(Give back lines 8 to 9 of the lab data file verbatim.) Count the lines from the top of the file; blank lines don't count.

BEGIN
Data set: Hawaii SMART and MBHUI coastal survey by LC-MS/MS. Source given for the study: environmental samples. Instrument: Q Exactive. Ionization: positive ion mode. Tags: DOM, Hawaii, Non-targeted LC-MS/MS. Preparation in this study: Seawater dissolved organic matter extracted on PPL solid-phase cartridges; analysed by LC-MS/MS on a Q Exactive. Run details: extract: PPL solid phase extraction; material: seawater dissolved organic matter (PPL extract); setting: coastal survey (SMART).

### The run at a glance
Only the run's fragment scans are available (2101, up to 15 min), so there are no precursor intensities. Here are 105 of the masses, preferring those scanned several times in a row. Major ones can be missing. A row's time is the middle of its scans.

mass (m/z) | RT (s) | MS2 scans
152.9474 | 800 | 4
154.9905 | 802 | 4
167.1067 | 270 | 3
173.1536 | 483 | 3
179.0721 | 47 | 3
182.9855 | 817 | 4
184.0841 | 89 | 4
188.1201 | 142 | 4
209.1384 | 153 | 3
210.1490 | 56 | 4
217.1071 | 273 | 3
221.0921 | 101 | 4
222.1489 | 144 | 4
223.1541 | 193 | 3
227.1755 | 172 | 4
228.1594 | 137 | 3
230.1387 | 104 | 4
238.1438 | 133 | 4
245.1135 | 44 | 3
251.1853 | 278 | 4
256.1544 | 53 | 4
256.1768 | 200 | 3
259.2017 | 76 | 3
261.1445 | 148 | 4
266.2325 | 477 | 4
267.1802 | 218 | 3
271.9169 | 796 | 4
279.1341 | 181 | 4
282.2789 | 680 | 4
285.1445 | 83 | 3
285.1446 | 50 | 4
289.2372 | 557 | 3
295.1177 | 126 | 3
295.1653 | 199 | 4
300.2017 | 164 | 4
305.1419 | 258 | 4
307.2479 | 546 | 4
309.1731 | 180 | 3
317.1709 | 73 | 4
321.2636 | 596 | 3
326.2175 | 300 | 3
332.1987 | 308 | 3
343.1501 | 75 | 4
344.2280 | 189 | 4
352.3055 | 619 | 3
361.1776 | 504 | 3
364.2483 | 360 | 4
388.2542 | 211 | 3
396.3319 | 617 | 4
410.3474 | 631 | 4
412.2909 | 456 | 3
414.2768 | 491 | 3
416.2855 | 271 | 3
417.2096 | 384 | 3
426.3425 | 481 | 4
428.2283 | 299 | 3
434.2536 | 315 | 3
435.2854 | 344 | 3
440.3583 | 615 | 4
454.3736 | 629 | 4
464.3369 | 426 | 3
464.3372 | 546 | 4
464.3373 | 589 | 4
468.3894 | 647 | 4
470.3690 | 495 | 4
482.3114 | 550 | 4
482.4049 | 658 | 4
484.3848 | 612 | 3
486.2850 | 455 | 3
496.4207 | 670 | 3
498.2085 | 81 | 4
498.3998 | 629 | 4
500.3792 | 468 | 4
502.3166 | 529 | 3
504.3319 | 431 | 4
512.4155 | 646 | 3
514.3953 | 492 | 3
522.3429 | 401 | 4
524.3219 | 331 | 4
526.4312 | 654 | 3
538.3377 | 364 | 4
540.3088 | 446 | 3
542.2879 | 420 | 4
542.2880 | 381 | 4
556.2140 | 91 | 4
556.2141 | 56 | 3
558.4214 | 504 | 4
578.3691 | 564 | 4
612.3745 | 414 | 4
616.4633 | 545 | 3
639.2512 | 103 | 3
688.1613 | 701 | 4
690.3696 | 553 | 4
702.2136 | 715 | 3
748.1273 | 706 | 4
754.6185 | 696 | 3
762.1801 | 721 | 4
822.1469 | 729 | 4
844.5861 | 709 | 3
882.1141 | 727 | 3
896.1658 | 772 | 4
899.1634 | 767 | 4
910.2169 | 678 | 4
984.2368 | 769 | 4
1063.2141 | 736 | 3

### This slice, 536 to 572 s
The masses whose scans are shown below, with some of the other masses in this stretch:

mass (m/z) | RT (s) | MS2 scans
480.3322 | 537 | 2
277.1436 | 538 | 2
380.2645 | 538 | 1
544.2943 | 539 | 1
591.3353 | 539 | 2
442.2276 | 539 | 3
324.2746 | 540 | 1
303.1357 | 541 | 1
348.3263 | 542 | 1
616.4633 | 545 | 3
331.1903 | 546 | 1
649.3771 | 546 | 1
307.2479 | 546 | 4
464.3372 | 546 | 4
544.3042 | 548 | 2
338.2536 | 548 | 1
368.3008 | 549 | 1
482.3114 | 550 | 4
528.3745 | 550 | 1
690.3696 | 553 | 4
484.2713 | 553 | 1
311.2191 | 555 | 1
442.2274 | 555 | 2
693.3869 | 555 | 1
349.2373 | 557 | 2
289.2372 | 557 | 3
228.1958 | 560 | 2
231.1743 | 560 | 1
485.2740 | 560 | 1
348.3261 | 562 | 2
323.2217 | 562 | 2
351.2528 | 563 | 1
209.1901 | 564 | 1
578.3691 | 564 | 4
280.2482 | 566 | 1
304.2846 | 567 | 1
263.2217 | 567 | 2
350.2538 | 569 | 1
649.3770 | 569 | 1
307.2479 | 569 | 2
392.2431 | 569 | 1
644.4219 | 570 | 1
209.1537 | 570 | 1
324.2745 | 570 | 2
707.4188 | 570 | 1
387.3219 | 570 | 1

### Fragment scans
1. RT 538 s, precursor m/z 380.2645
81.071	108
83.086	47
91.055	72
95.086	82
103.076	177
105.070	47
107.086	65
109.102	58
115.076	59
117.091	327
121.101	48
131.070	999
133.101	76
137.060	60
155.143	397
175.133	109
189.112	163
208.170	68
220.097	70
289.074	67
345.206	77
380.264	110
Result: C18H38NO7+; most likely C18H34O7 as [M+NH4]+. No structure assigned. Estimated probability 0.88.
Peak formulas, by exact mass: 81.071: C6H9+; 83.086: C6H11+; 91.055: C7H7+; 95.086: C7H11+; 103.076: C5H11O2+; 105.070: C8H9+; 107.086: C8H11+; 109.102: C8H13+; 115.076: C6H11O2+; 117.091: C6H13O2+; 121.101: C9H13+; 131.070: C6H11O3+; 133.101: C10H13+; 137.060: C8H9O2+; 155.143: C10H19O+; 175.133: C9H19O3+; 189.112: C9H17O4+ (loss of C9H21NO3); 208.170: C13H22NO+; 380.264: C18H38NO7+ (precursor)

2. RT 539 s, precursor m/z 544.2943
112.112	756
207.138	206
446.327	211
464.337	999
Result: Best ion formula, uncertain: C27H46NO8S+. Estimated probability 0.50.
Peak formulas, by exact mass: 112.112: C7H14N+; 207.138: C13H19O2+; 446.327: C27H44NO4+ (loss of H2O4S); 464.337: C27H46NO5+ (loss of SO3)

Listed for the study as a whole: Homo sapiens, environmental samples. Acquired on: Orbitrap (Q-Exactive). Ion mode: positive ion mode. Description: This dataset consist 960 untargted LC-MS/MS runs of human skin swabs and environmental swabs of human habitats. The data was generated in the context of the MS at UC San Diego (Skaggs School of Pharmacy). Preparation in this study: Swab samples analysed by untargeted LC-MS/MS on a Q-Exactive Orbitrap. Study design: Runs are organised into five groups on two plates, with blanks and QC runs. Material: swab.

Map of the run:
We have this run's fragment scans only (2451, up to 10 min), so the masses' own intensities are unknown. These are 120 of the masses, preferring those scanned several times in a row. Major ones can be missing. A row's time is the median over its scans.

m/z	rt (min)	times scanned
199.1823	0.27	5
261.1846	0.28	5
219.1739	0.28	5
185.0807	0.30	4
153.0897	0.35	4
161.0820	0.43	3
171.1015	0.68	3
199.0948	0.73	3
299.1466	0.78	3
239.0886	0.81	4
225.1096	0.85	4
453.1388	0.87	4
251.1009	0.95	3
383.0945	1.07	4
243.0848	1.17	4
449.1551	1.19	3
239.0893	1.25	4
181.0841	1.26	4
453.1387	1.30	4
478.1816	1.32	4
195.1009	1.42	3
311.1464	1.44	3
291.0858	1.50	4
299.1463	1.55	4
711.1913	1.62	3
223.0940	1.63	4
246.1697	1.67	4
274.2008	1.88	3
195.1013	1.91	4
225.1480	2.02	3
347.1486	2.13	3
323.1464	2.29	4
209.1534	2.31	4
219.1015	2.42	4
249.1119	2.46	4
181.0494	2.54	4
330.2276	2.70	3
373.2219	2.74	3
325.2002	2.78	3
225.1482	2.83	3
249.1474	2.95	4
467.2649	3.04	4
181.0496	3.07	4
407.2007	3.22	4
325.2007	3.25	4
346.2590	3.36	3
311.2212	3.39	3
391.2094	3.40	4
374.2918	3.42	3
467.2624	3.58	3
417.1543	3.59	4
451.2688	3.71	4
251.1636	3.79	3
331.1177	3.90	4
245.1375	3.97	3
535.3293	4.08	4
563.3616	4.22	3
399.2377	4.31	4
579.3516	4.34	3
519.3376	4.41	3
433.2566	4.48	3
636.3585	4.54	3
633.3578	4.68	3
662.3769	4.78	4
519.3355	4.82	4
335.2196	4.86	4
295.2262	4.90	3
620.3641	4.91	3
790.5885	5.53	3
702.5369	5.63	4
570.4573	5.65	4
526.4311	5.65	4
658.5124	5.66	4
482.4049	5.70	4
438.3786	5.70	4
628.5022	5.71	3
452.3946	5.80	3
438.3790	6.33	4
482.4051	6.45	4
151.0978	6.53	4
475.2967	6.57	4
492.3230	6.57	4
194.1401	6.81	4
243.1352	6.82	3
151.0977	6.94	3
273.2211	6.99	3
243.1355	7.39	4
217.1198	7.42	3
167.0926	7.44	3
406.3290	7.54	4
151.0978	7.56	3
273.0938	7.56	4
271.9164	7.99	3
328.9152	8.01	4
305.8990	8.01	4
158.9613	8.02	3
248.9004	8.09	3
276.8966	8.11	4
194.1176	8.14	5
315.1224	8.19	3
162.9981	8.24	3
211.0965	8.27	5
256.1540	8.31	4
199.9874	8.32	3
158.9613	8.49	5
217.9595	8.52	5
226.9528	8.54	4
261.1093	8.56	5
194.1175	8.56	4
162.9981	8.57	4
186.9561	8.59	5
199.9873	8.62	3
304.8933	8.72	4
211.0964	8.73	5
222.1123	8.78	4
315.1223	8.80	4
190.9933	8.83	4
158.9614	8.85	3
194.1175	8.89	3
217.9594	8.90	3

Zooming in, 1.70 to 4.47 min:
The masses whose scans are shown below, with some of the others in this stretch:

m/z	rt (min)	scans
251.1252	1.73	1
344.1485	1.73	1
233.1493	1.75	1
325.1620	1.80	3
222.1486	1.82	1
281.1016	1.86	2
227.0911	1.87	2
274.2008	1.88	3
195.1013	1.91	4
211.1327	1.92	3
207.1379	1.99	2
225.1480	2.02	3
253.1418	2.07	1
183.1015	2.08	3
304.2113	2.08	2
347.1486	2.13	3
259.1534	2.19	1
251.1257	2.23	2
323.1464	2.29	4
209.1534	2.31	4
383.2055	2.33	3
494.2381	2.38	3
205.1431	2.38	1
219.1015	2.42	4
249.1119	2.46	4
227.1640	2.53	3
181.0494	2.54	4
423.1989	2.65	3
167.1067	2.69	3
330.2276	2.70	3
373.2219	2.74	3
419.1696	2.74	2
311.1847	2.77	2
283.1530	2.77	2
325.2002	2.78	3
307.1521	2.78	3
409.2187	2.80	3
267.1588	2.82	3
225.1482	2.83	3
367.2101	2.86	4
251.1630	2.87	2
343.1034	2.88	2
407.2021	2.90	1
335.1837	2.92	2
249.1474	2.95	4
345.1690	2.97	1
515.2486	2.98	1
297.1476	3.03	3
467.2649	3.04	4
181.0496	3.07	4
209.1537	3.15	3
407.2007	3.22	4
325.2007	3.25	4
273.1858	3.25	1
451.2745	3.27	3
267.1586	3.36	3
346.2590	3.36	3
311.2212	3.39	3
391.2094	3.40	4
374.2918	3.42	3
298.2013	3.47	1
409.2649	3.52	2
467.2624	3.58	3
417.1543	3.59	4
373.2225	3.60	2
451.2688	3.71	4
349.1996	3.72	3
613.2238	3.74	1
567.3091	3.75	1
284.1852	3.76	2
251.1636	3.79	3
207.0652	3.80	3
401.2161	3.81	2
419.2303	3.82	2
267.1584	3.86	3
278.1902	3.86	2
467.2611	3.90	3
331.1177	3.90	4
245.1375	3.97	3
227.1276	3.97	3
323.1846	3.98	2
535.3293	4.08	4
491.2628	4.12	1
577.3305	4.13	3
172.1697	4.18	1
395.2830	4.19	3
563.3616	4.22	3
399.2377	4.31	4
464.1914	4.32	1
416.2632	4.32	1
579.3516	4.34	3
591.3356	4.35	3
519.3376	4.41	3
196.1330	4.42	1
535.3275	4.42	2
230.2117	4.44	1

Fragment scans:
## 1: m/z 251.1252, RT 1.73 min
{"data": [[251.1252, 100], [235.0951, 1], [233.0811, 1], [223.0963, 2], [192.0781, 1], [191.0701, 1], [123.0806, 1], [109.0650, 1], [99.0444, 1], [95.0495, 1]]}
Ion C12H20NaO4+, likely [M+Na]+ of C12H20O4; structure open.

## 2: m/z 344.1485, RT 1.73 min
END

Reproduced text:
173.1536 | 483 | 3
179.0721 | 47 | 3